Solution. Suppose that P is not constant. Fixing deg P = n and comparing coefficients of both sides we deduce that the coefficients of polynomial P must be rational. On the other hand, setting x = a with a = a 2 4a + 1, that is, a = 5 ± 21 , we obtain P(a) = b, where b 2 4b 1 = 0, i.e. b = 2 ± 5. However, this is impossible because P(a) must be of the form p + q 21 for some rational p, q for the coefficients of P are rational. It follows that P(x) is constant.

5. For which real values of a does there exist a rational function f (x) that satisfies f (x 2 ) = f(x) 2 a?

Solution. Write f as f = P/Q with P and Q coprime polynomials and Q monic. By comparing

The condition of the problem became

P(x 2 )/Q(x 2 ) = P(x) 2 /Q(x) 2 a. Since P(x 2 ) and Q(x 2 ) are coprime (if, to the contrary, they

) and Q ( x 2 ) are coprime (if, to the contrary, they 2 leading

2

leading coefficients we obtain that P too is monic.

Duˇsan Djuki´c: Polynomial Equations

3

had a zero in common, then so do P and Q), it follows that Q(x 2 )= Q(x) 2 . Therefore Q(x) = x n for some n N. Now we have P(x 2 ) = P(x) 2 ax 2n .

Let P(x) = a 0 +a 1 x+ ··· +a m 1 x m 1 +x m . Comparing coefficients of P(x) 2 and P(x 2 ) gives

is only

us a n 1 = ··· = a 2m n+1 = 0, a 2m n = a/2, a 1 = ··· = a m 1 = 0 and a 0 = 1. This possible if a = 2 and 2m n = 0, or a = 0.

6. Find all polynomials P satisfying P(x 2 +1) = P(x) 2 + 1 for all x.

Solution. By the introducing lemma, there is a polynomial Q such that P(x) = Q(x 2 + 1) or

P(x) = xQ(x 2 + 1). Then Q((x 2 + 1) 2 + 1) = Q(x 2 + 1) 2 1 or (x 2 + 1)Q((x 2 + 1) 2 + 1) =

Substituting x 2 + 1 = y yields Q(y 2 + 1) = Q(y) 2 + 1 and

yQ(y 2 +1) = (y 1)Q(y) 2 + 1, respectively.

x 2 Q(x 2 + 1) 2 + 1, respectively.

Suppose that yQ(y 2 +1)=(y 1)Q(y) 2 + 1. Setting y = 1 we obtain that Q(2) = 1. Note that,

= 0 and Q(a) = 1, then also aQ(a 2 + 1) = (a 1)+ 1 and hence Q(a 2 + 1) = 1. We thus

obtain an infinite sequence of points at which Q takes value 1, namely the sequence given by

a 0 = 2 and a n+1 = a

if a

2

n

+ 1. Therefore Q 1.

It follows that if Q

1, then P(x) = Q(x 2 + 1). Now we can easily list all solutions: these are

the polynomials of the form T (T (··· (T (x)) ··· )), where T (x) = x 2 + 1.

7. If a polynomial P with real coefficients satisfies for all x

P(cos x) = P(sin x),

prove that there exists a polynomial Q such that for all x, P(x) = Q(x 4 x 2 ).

Solution. It follows from the condition of the problem that P(sin x) = P(sin x), so P(t) = P(t) for infinitely many t; hence the polynomials P(x) and P(x) coincide. Therefore P(x) = S(x 2 ) for some polynomial S. Now S(cos 2 x) = S(sin 2 x) for all x, so S(1 t) = S(t) for

infinitely many t, which gives us S(x) S(1 x).

This is equivalent to R(x 1 2 ) = R( 1 2 x),

1

i.e. R(y) R(y), where R is the polynomial such that S(x) = R(x 2 ). Now R(x) = T (x 2 ) for some polynomial T , and finally, P(x) = S(x 2 ) = R(x 2 1 2 ) = T(x 4 x 2 + 1 4 ) = Q(x 4 x 2 ) for some polynomial Q.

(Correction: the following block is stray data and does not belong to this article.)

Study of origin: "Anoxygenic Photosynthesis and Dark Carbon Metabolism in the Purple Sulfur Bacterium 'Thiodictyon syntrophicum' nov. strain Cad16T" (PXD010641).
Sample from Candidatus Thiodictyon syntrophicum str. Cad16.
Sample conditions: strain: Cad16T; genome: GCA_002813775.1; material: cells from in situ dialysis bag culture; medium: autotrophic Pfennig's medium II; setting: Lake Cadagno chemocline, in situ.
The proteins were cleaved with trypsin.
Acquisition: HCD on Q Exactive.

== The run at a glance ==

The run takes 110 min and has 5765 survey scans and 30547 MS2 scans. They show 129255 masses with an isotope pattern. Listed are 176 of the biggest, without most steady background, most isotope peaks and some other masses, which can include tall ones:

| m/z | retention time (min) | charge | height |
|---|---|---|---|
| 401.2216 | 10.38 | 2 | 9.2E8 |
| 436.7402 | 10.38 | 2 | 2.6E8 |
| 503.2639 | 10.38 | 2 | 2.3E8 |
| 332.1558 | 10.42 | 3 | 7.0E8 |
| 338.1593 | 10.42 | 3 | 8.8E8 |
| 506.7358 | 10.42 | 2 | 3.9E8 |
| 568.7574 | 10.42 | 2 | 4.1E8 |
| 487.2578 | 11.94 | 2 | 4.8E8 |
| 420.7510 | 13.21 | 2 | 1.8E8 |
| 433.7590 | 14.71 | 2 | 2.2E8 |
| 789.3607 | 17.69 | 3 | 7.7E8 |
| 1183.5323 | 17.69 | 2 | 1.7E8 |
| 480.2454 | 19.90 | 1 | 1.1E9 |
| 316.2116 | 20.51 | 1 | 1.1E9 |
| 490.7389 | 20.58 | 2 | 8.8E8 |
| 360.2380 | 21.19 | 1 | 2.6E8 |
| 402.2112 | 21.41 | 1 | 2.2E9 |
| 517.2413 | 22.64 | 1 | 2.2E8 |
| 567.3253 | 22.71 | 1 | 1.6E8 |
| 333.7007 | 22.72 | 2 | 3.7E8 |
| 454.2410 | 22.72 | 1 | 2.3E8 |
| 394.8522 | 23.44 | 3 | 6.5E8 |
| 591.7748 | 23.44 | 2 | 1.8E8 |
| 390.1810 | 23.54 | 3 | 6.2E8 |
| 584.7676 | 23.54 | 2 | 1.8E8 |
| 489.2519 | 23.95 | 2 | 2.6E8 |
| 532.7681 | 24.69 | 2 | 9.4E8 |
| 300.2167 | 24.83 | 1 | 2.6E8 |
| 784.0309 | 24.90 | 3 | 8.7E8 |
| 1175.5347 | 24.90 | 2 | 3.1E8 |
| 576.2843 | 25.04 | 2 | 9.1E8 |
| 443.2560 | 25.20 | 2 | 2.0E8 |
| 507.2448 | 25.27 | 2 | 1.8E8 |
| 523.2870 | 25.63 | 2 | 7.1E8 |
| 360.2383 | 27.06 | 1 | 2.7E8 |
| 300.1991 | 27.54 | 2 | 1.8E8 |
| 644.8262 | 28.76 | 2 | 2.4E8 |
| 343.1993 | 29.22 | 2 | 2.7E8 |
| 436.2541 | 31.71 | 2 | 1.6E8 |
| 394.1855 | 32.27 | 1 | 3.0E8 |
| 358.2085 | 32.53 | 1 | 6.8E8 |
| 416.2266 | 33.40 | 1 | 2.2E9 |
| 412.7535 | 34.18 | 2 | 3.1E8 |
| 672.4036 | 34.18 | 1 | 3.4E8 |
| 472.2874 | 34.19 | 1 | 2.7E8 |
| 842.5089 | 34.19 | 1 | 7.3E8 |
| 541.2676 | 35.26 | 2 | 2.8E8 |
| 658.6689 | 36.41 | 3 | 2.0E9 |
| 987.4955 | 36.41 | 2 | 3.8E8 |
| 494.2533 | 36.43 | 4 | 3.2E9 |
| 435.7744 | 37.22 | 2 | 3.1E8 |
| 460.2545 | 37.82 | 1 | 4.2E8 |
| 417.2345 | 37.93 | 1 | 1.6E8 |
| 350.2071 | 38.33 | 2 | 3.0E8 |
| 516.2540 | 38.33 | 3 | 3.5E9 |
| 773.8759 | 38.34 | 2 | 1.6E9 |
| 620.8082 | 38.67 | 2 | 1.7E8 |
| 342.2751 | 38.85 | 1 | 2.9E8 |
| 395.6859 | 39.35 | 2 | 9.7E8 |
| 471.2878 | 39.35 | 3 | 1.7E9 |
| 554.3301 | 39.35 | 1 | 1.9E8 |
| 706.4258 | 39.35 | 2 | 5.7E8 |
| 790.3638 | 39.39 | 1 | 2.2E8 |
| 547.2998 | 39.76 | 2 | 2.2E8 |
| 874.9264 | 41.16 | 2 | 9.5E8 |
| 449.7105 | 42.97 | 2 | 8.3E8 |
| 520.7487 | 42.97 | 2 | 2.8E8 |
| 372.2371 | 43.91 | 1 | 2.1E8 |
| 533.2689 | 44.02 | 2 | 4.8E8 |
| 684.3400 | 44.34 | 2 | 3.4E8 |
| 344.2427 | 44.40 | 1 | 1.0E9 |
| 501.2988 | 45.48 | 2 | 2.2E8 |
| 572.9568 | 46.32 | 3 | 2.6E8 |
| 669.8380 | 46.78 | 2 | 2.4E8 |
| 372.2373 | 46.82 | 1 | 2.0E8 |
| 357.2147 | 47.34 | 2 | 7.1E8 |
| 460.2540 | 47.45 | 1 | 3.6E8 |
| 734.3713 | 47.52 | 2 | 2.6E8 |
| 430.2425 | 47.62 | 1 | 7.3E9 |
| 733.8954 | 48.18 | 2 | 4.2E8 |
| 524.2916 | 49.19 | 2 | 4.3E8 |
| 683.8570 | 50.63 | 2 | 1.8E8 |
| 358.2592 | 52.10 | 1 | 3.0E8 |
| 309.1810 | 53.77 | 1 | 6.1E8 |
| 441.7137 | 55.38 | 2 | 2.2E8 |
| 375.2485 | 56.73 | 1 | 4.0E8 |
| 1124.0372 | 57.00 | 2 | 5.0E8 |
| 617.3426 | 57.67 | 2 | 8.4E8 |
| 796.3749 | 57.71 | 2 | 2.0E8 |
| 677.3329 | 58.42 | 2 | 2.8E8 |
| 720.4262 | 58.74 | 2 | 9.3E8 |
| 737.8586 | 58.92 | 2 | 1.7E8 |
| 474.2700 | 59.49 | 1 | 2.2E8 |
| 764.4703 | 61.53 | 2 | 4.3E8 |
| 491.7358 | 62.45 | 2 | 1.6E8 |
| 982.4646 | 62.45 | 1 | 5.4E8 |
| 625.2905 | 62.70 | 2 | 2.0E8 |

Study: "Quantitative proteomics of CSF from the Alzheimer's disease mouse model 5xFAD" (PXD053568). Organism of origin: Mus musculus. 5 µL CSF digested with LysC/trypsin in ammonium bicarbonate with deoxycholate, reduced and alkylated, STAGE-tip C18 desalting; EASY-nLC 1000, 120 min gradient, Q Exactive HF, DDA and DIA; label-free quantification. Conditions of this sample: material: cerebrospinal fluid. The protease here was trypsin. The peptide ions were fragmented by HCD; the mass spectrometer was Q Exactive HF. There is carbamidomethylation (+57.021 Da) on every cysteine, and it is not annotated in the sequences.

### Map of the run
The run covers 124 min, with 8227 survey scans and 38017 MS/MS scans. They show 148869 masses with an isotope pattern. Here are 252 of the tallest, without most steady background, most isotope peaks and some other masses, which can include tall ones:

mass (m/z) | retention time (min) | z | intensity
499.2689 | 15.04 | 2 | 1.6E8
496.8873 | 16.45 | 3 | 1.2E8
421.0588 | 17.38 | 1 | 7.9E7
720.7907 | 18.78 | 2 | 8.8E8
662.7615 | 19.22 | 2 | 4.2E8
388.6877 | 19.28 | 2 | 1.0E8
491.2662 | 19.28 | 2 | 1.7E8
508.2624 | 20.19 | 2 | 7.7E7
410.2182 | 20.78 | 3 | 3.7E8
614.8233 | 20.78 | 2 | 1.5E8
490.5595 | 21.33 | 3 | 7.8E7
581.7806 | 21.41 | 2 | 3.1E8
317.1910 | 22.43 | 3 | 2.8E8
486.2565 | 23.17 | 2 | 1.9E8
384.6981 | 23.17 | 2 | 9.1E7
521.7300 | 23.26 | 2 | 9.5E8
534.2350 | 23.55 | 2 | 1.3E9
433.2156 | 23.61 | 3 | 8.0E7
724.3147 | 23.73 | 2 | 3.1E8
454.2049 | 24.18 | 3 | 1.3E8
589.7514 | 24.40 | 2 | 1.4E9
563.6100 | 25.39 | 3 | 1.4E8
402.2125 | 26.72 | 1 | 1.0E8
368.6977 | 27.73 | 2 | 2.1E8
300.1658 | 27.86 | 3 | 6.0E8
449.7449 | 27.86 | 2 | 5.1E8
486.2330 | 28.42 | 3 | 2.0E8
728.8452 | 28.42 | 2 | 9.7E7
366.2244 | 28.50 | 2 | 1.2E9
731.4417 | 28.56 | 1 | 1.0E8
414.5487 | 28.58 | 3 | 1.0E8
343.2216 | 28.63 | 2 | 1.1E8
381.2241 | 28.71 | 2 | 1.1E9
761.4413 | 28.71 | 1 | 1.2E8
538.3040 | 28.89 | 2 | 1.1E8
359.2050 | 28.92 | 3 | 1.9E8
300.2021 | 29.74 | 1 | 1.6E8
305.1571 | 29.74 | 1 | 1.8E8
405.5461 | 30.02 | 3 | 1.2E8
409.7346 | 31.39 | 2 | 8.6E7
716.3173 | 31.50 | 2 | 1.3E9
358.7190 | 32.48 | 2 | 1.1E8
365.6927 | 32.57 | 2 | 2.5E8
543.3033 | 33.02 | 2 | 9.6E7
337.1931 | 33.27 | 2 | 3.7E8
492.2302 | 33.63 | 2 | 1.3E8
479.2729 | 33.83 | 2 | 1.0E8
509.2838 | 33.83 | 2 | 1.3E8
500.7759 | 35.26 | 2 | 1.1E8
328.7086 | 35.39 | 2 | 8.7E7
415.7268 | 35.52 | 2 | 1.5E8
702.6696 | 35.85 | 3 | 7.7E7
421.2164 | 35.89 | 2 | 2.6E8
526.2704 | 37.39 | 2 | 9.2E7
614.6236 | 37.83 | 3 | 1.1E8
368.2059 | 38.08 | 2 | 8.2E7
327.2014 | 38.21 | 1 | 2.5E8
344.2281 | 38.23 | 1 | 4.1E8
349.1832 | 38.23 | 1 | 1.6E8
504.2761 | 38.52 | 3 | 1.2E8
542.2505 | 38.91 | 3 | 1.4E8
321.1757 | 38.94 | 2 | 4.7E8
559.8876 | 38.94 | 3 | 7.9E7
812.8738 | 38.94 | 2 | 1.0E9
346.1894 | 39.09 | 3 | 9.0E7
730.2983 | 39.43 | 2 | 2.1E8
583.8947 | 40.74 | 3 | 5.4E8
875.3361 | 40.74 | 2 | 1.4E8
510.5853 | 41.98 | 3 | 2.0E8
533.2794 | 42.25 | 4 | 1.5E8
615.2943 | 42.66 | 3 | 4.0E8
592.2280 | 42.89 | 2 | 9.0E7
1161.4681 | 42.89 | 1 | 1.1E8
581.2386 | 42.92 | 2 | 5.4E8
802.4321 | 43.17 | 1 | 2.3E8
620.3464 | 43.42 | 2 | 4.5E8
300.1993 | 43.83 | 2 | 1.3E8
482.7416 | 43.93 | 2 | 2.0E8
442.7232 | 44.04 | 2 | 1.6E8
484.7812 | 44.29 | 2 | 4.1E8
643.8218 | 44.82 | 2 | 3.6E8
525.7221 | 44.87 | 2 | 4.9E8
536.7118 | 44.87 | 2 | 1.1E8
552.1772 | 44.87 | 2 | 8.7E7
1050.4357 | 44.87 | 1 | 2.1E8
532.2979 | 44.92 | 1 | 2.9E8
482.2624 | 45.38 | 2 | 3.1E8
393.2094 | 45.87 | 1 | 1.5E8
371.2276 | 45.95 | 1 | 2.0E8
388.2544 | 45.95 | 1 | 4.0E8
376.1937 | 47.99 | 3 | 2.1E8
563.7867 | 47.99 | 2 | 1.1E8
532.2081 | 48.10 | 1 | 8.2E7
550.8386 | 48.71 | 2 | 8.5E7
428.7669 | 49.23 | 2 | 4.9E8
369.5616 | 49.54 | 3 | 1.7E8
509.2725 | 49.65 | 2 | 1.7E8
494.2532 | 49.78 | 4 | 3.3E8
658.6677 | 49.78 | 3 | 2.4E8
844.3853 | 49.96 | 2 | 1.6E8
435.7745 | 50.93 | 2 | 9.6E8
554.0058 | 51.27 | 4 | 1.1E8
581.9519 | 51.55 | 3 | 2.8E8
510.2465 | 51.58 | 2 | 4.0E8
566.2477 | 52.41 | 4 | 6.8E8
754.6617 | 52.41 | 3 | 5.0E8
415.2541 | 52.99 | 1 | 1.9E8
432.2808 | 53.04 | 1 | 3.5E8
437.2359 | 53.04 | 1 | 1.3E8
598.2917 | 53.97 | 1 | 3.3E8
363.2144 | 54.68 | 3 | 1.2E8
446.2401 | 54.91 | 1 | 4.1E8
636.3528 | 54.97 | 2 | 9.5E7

8. Find all quadruples of polynomials (P 1 ,P 2 ,P 3 ,P 4 ) such that, whenever natural numbers x, y, z,t satisfy xy zt = 1, it holds that P 1 (x)P 2 (y) P 3 (z)P 4 (t) = 1.

Solution. Clearly P 1 (x)P 2 (y) = P 2 (x)P 1 (y) for all natural numbers x and y. This implies that P 2 (x)/P 1 (x) does not depend on x. Hence P 2 = cP 1 for some constant c. Analogously, P 4 = dP 3

for some constant d. Now we have cP 1 (x)P 1 (y) dP 3 (z)P 3 (t) = 1 for all natural x, y, z,t with

P 1 (x)P 1 (y) depends only on xy, i.e. f (x) = P 1 (x)P 1 (n/x)

is the same for all positive divisors x of natural number n. Since f (x) is a rational function

and the number of divisors x of n can be arbitrarily large, it follows that f is constant in x, i.e.

a polynomial in n. It is easily verified that this is possible only when P 1 (x) = x n for some n. Similarly, P 3 (x) = x m for some m and c(xy) n d(zt) m = 1. Therefore m = n and c = d = 1, and finally m = n = 1. So, P 1 (x) = P 2 (x) = P 3 (x) = P 4 (x) = x.

xy zt = 1. Moreover, we see that

9. Find all polynomials P(x) with real coefficients that satisfy the equality

P(a b)+P(b c)+P(c a)= 2P(a +b +c)

for all triples a, b, c of real numbers such that ab + bc + ca = 0. (IMO 2004.2)

Solution. Let P(x) = a 0 +a 1 x+ ··· +a n x n . For every x R the triple (a, b, c) = (6x, 3x, 2x) satisfies the condition ab + bc + ca = 0. Then the condition on P gives us P(3x)+ P(5x)+

n the following equality holds:

3 i +5 i +(8) i 2 · 7 i a i = 0.

P(8x) = 2P(7x) for all x, implying that for all i = 0, 1, 2,

,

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Suppose that a i = 0. Then K(i) = 3 i + 5 i +(8) i 2 · 7 i = 0. But K(i) is negative for i odd

and positive for i = 0 or i 6 even. Only for i = 2 and i = 4 do we have K(i) = 0. It follows that P(x) = a 2 x 2 + a 4 x 4 for some real numbers a 2 ,a 4 . It is easily verified that all such P(x) satisfy the required condition.

10. If a real polynomial P(x) satisfies P(x) 0 for all x, show that there exist real polynomi- als A(x) and B(x) such that P(x) = A(x) 2 +B(x) 2 .

(a)

(b)

If a real polynomial P(x) satisfies P(x) 0 for all x 0, show that there exist real polynomials A(x) and B(x) such that P(x) = A(x) 2 + xB(x) 2 .

Solution. Polynomial P(x) can be written in the form

P(x) = (x a 1 ) 1 ··· (x a k ) k · (x 2 b 1 x+c 1 ) ··· (x 2 b m x+c m ),